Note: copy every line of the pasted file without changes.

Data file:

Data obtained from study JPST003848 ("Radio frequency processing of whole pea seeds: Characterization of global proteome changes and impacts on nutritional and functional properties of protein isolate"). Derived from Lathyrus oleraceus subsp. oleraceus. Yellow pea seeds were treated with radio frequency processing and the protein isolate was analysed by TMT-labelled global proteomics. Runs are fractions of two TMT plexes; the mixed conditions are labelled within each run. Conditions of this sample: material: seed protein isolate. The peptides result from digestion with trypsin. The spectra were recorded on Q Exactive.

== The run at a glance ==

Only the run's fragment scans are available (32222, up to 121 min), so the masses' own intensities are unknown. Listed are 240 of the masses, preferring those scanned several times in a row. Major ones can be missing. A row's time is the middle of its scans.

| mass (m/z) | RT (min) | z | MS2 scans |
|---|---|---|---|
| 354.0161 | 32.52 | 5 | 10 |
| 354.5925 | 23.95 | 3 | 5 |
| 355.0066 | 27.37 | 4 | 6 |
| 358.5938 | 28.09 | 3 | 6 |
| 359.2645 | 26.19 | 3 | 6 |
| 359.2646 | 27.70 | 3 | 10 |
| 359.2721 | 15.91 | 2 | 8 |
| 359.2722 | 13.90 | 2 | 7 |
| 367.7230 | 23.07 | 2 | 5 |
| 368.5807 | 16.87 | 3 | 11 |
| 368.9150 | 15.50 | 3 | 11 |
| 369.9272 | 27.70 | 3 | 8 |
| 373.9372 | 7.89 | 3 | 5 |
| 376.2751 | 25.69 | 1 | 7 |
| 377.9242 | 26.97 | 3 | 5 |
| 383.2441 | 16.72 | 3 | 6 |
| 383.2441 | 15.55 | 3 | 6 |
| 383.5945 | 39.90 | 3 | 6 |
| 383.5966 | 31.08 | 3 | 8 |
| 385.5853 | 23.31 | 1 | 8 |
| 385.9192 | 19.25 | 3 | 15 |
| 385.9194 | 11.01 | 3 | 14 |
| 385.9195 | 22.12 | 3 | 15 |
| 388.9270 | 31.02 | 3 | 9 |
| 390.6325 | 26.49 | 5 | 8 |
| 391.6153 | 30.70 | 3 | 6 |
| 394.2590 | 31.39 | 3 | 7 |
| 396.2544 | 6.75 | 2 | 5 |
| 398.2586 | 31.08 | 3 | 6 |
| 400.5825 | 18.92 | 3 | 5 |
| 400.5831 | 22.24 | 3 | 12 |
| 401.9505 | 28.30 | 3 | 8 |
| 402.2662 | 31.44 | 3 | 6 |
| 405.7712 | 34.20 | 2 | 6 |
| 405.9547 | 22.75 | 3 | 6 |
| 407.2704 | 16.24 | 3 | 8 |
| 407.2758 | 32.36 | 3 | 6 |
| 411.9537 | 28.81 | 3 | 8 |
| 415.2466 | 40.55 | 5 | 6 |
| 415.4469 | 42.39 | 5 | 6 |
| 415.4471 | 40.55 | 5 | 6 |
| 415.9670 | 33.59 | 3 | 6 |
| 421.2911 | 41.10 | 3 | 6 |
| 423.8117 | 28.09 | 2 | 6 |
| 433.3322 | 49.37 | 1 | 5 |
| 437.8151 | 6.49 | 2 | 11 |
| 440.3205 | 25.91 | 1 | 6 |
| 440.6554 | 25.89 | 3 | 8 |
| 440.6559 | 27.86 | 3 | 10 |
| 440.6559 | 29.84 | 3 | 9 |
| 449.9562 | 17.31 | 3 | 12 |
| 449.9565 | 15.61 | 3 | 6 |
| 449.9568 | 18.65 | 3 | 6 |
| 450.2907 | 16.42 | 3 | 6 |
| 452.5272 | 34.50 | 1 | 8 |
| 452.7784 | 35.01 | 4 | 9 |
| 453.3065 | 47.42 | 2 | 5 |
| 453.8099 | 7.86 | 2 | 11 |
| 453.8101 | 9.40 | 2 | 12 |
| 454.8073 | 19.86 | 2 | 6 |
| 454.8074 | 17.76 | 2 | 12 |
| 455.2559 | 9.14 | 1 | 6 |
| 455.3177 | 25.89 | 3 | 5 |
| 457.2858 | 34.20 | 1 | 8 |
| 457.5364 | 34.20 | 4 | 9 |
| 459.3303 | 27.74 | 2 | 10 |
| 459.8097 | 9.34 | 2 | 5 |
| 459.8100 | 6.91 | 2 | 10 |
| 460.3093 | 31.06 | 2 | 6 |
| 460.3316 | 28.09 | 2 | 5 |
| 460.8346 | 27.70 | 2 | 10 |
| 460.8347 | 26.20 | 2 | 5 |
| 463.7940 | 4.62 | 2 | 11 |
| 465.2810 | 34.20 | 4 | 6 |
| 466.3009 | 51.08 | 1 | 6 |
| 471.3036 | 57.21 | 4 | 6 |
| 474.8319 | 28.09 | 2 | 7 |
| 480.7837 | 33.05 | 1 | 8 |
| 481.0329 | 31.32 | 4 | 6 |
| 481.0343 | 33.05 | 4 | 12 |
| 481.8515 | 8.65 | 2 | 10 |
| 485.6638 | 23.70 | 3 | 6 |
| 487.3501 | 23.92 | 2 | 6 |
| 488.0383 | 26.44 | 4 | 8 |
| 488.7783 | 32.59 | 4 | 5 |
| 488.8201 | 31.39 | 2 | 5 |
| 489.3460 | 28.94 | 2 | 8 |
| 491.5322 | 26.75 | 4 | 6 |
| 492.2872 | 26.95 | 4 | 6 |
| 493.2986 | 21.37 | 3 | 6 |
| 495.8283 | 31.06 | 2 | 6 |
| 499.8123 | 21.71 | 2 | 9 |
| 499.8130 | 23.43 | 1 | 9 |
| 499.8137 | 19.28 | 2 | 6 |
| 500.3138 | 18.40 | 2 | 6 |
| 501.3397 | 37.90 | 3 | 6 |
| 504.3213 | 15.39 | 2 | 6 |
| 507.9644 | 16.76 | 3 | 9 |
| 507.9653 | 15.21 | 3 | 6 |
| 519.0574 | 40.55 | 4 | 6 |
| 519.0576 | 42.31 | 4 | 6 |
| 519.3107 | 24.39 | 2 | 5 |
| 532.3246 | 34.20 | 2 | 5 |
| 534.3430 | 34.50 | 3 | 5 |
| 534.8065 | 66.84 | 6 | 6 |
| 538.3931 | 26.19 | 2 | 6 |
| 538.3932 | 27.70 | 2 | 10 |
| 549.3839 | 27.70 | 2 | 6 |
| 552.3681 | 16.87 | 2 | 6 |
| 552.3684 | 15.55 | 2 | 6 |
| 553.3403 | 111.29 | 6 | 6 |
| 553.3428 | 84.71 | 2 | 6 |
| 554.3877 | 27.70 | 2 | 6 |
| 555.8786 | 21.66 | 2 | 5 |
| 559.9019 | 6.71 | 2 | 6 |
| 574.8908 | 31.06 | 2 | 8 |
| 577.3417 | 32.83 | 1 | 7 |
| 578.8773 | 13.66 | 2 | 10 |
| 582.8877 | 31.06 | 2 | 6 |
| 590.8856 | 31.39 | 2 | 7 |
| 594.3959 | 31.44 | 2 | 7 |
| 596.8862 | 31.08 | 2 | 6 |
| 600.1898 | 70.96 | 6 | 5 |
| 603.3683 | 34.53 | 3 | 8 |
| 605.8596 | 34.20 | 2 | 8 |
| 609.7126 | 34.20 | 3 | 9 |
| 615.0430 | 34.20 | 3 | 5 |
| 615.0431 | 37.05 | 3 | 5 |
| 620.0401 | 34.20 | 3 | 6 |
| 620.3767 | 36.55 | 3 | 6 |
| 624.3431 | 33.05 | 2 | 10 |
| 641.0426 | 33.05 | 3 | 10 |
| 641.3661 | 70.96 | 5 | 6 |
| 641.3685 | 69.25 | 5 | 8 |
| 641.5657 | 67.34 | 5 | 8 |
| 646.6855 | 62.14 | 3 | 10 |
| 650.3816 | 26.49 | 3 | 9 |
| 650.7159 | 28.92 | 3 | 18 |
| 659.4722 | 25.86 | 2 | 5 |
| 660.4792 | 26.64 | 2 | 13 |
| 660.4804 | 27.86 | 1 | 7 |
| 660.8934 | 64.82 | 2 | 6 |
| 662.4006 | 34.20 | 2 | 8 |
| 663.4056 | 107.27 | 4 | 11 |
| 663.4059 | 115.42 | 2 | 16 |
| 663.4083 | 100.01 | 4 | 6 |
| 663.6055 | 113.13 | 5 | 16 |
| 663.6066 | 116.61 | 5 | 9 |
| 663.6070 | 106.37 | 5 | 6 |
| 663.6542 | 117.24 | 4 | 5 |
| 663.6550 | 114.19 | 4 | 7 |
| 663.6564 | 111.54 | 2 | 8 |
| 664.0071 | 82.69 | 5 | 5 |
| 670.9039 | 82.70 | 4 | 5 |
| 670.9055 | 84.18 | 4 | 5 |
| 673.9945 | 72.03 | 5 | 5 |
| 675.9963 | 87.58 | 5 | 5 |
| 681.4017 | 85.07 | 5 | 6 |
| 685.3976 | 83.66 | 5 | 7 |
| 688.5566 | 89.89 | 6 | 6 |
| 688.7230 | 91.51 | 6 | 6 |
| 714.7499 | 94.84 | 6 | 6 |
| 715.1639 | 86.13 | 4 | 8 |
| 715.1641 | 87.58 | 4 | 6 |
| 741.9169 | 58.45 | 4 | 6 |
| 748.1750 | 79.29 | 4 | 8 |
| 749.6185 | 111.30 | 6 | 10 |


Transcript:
Data obtained from study JPST003848 ("Radio frequency processing of whole pea seeds: Characterization of global proteome changes and impacts on nutritional and functional properties of protein isolate"). Derived from Lathyrus oleraceus subsp. oleraceus. Yellow pea seeds were treated with radio frequency processing and the protein isolate was analysed by TMT-labelled global proteomics. Runs are fractions of two TMT plexes; the mixed conditions are labelled within each run. Conditions of this sample: material: seed protein isolate. The peptides result from digestion with trypsin. The spectra were recorded on Q Exactive.

== The run at a glance ==

Only the run's fragment scans are available (32222, up to 121 min), so the masses' own intensities are unknown. Listed are 240 of the masses, preferring those scanned several times in a row. Major ones can be missing. A row's time is the middle of its scans.

| mass (m/z) | RT (min) | z | MS2 scans |
|---|---|---|---|
| 354.0161 | 32.52 | 5 | 10 |
| 354.5925 | 23.95 | 3 | 5 |
| 355.0066 | 27.37 | 4 | 6 |
| 358.5938 | 28.09 | 3 | 6 |
| 359.2645 | 26.19 | 3 | 6 |
| 359.2646 | 27.70 | 3 | 10 |
| 359.2721 | 15.91 | 2 | 8 |
| 359.2722 | 13.90 | 2 | 7 |
| 367.7230 | 23.07 | 2 | 5 |
| 368.5807 | 16.87 | 3 | 11 |
| 368.9150 | 15.50 | 3 | 11 |
| 369.9272 | 27.70 | 3 | 8 |
| 373.9372 | 7.89 | 3 | 5 |
| 376.2751 | 25.69 | 1 | 7 |
| 377.9242 | 26.97 | 3 | 5 |
| 383.2441 | 16.72 | 3 | 6 |
| 383.2441 | 15.55 | 3 | 6 |
| 383.5945 | 39.90 | 3 | 6 |
| 383.5966 | 31.08 | 3 | 8 |
| 385.5853 | 23.31 | 1 | 8 |
| 385.9192 | 19.25 | 3 | 15 |
| 385.9194 | 11.01 | 3 | 14 |
| 385.9195 | 22.12 | 3 | 15 |
| 388.9270 | 31.02 | 3 | 9 |
| 390.6325 | 26.49 | 5 | 8 |
| 391.6153 | 30.70 | 3 | 6 |
| 394.2590 | 31.39 | 3 | 7 |
| 396.2544 | 6.75 | 2 | 5 |
| 398.2586 | 31.08 | 3 | 6 |
| 400.5825 | 18.92 | 3 | 5 |
| 400.5831 | 22.24 | 3 | 12 |
| 401.9505 | 28.30 | 3 | 8 |
| 402.2662 | 31.44 | 3 | 6 |
| 405.7712 | 34.20 | 2 | 6 |
| 405.9547 | 22.75 | 3 | 6 |
| 407.2704 | 16.24 | 3 | 8 |
| 407.2758 | 32.36 | 3 | 6 |
| 411.9537 | 28.81 | 3 | 8 |
| 415.2466 | 40.55 | 5 | 6 |
| 415.4469 | 42.39 | 5 | 6 |
| 415.4471 | 40.55 | 5 | 6 |
| 415.9670 | 33.59 | 3 | 6 |
| 421.2911 | 41.10 | 3 | 6 |
| 423.8117 | 28.09 | 2 | 6 |
| 433.3322 | 49.37 | 1 | 5 |
| 437.8151 | 6.49 | 2 | 11 |
| 440.3205 | 25.91 | 1 | 6 |
| 440.6554 | 25.89 | 3 | 8 |
| 440.6559 | 27.86 | 3 | 10 |
| 440.6559 | 29.84 | 3 | 9 |
| 449.9562 | 17.31 | 3 | 12 |
| 449.9565 | 15.61 | 3 | 6 |
| 449.9568 | 18.65 | 3 | 6 |
| 450.2907 | 16.42 | 3 | 6 |
| 452.5272 | 34.50 | 1 | 8 |
| 452.7784 | 35.01 | 4 | 9 |
| 453.3065 | 47.42 | 2 | 5 |
| 453.8099 | 7.86 | 2 | 11 |
| 453.8101 | 9.40 | 2 | 12 |
| 454.8073 | 19.86 | 2 | 6 |
| 454.8074 | 17.76 | 2 | 12 |
| 455.2559 | 9.14 | 1 | 6 |
| 455.3177 | 25.89 | 3 | 5 |
| 457.2858 | 34.20 | 1 | 8 |
| 457.5364 | 34.20 | 4 | 9 |
| 459.3303 | 27.74 | 2 | 10 |
| 459.8097 | 9.34 | 2 | 5 |
| 459.8100 | 6.91 | 2 | 10 |
| 460.3093 | 31.06 | 2 | 6 |
| 460.3316 | 28.09 | 2 | 5 |
| 460.8346 | 27.70 | 2 | 10 |
| 460.8347 | 26.20 | 2 | 5 |
| 463.7940 | 4.62 | 2 | 11 |
| 465.2810 | 34.20 | 4 | 6 |
| 466.3009 | 51.08 | 1 | 6 |
| 471.3036 | 57.21 | 4 | 6 |
| 474.8319 | 28.09 | 2 | 7 |
| 480.7837 | 33.05 | 1 | 8 |
| 481.0329 | 31.32 | 4 | 6 |
| 481.0343 | 33.05 | 4 | 12 |
| 481.8515 | 8.65 | 2 | 10 |
| 485.6638 | 23.70 | 3 | 6 |
| 487.3501 | 23.92 | 2 | 6 |
| 488.0383 | 26.44 | 4 | 8 |
| 488.7783 | 32.59 | 4 | 5 |
| 488.8201 | 31.39 | 2 | 5 |
| 489.3460 | 28.94 | 2 | 8 |
| 491.5322 | 26.75 | 4 | 6 |
| 492.2872 | 26.95 | 4 | 6 |
| 493.2986 | 21.37 | 3 | 6 |
| 495.8283 | 31.06 | 2 | 6 |
| 499.8123 | 21.71 | 2 | 9 |
| 499.8130 | 23.43 | 1 | 9 |
| 499.8137 | 19.28 | 2 | 6 |
| 500.3138 | 18.40 | 2 | 6 |
| 501.3397 | 37.90 | 3 | 6 |
| 504.3213 | 15.39 | 2 | 6 |
| 507.9644 | 16.76 | 3 | 9 |
| 507.9653 | 15.21 | 3 | 6 |
| 519.0574 | 40.55 | 4 | 6 |
| 519.0576 | 42.31 | 4 | 6 |
| 519.3107 | 24.39 | 2 | 5 |
| 532.3246 | 34.20 | 2 | 5 |
| 534.3430 | 34.50 | 3 | 5 |
| 534.8065 | 66.84 | 6 | 6 |
| 538.3931 | 26.19 | 2 | 6 |
| 538.3932 | 27.70 | 2 | 10 |
| 549.3839 | 27.70 | 2 | 6 |
| 552.3681 | 16.87 | 2 | 6 |
| 552.3684 | 15.55 | 2 | 6 |
| 553.3403 | 111.29 | 6 | 6 |
| 553.3428 | 84.71 | 2 | 6 |
| 554.3877 | 27.70 | 2 | 6 |
| 555.8786 | 21.66 | 2 | 5 |
| 559.9019 | 6.71 | 2 | 6 |
| 574.8908 | 31.06 | 2 | 8 |
| 577.3417 | 32.83 | 1 | 7 |
| 578.8773 | 13.66 | 2 | 10 |
| 582.8877 | 31.06 | 2 | 6 |
| 590.8856 | 31.39 | 2 | 7 |
| 594.3959 | 31.44 | 2 | 7 |
| 596.8862 | 31.08 | 2 | 6 |
| 600.1898 | 70.96 | 6 | 5 |
| 603.3683 | 34.53 | 3 | 8 |
| 605.8596 | 34.20 | 2 | 8 |
| 609.7126 | 34.20 | 3 | 9 |
| 615.0430 | 34.20 | 3 | 5 |
| 615.0431 | 37.05 | 3 | 5 |
| 620.0401 | 34.20 | 3 | 6 |
| 620.3767 | 36.55 | 3 | 6 |
| 624.3431 | 33.05 | 2 | 10 |
| 641.0426 | 33.05 | 3 | 10 |
| 641.3661 | 70.96 | 5 | 6 |
| 641.3685 | 69.25 | 5 | 8 |
| 641.5657 | 67.34 | 5 | 8 |
| 646.6855 | 62.14 | 3 | 10 |
| 650.3816 | 26.49 | 3 | 9 |
| 650.7159 | 28.92 | 3 | 18 |
| 659.4722 | 25.86 | 2 | 5 |
| 660.4792 | 26.64 | 2 | 13 |
| 660.4804 | 27.86 | 1 | 7 |
| 660.8934 | 64.82 | 2 | 6 |
| 662.4006 | 34.20 | 2 | 8 |
| 663.4056 | 107.27 | 4 | 11 |
| 663.4059 | 115.42 | 2 | 16 |
| 663.4083 | 100.01 | 4 | 6 |
| 663.6055 | 113.13 | 5 | 16 |
| 663.6066 | 116.61 | 5 | 9 |
| 663.6070 | 106.37 | 5 | 6 |
| 663.6542 | 117.24 | 4 | 5 |
| 663.6550 | 114.19 | 4 | 7 |
| 663.6564 | 111.54 | 2 | 8 |
| 664.0071 | 82.69 | 5 | 5 |
| 670.9039 | 82.70 | 4 | 5 |
| 670.9055 | 84.18 | 4 | 5 |
| 673.9945 | 72.03 | 5 | 5 |
| 675.9963 | 87.58 | 5 | 5 |
| 681.4017 | 85.07 | 5 | 6 |
| 685.3976 | 83.66 | 5 | 7 |
| 688.5566 | 89.89 | 6 | 6 |
| 688.7230 | 91.51 | 6 | 6 |
| 714.7499 | 94.84 | 6 | 6 |
| 715.1639 | 86.13 | 4 | 8 |
| 715.1641 | 87.58 | 4 | 6 |
| 741.9169 | 58.45 | 4 | 6 |
| 748.1750 | 79.29 | 4 | 8 |
| 749.6185 | 111.30 | 6 | 10 |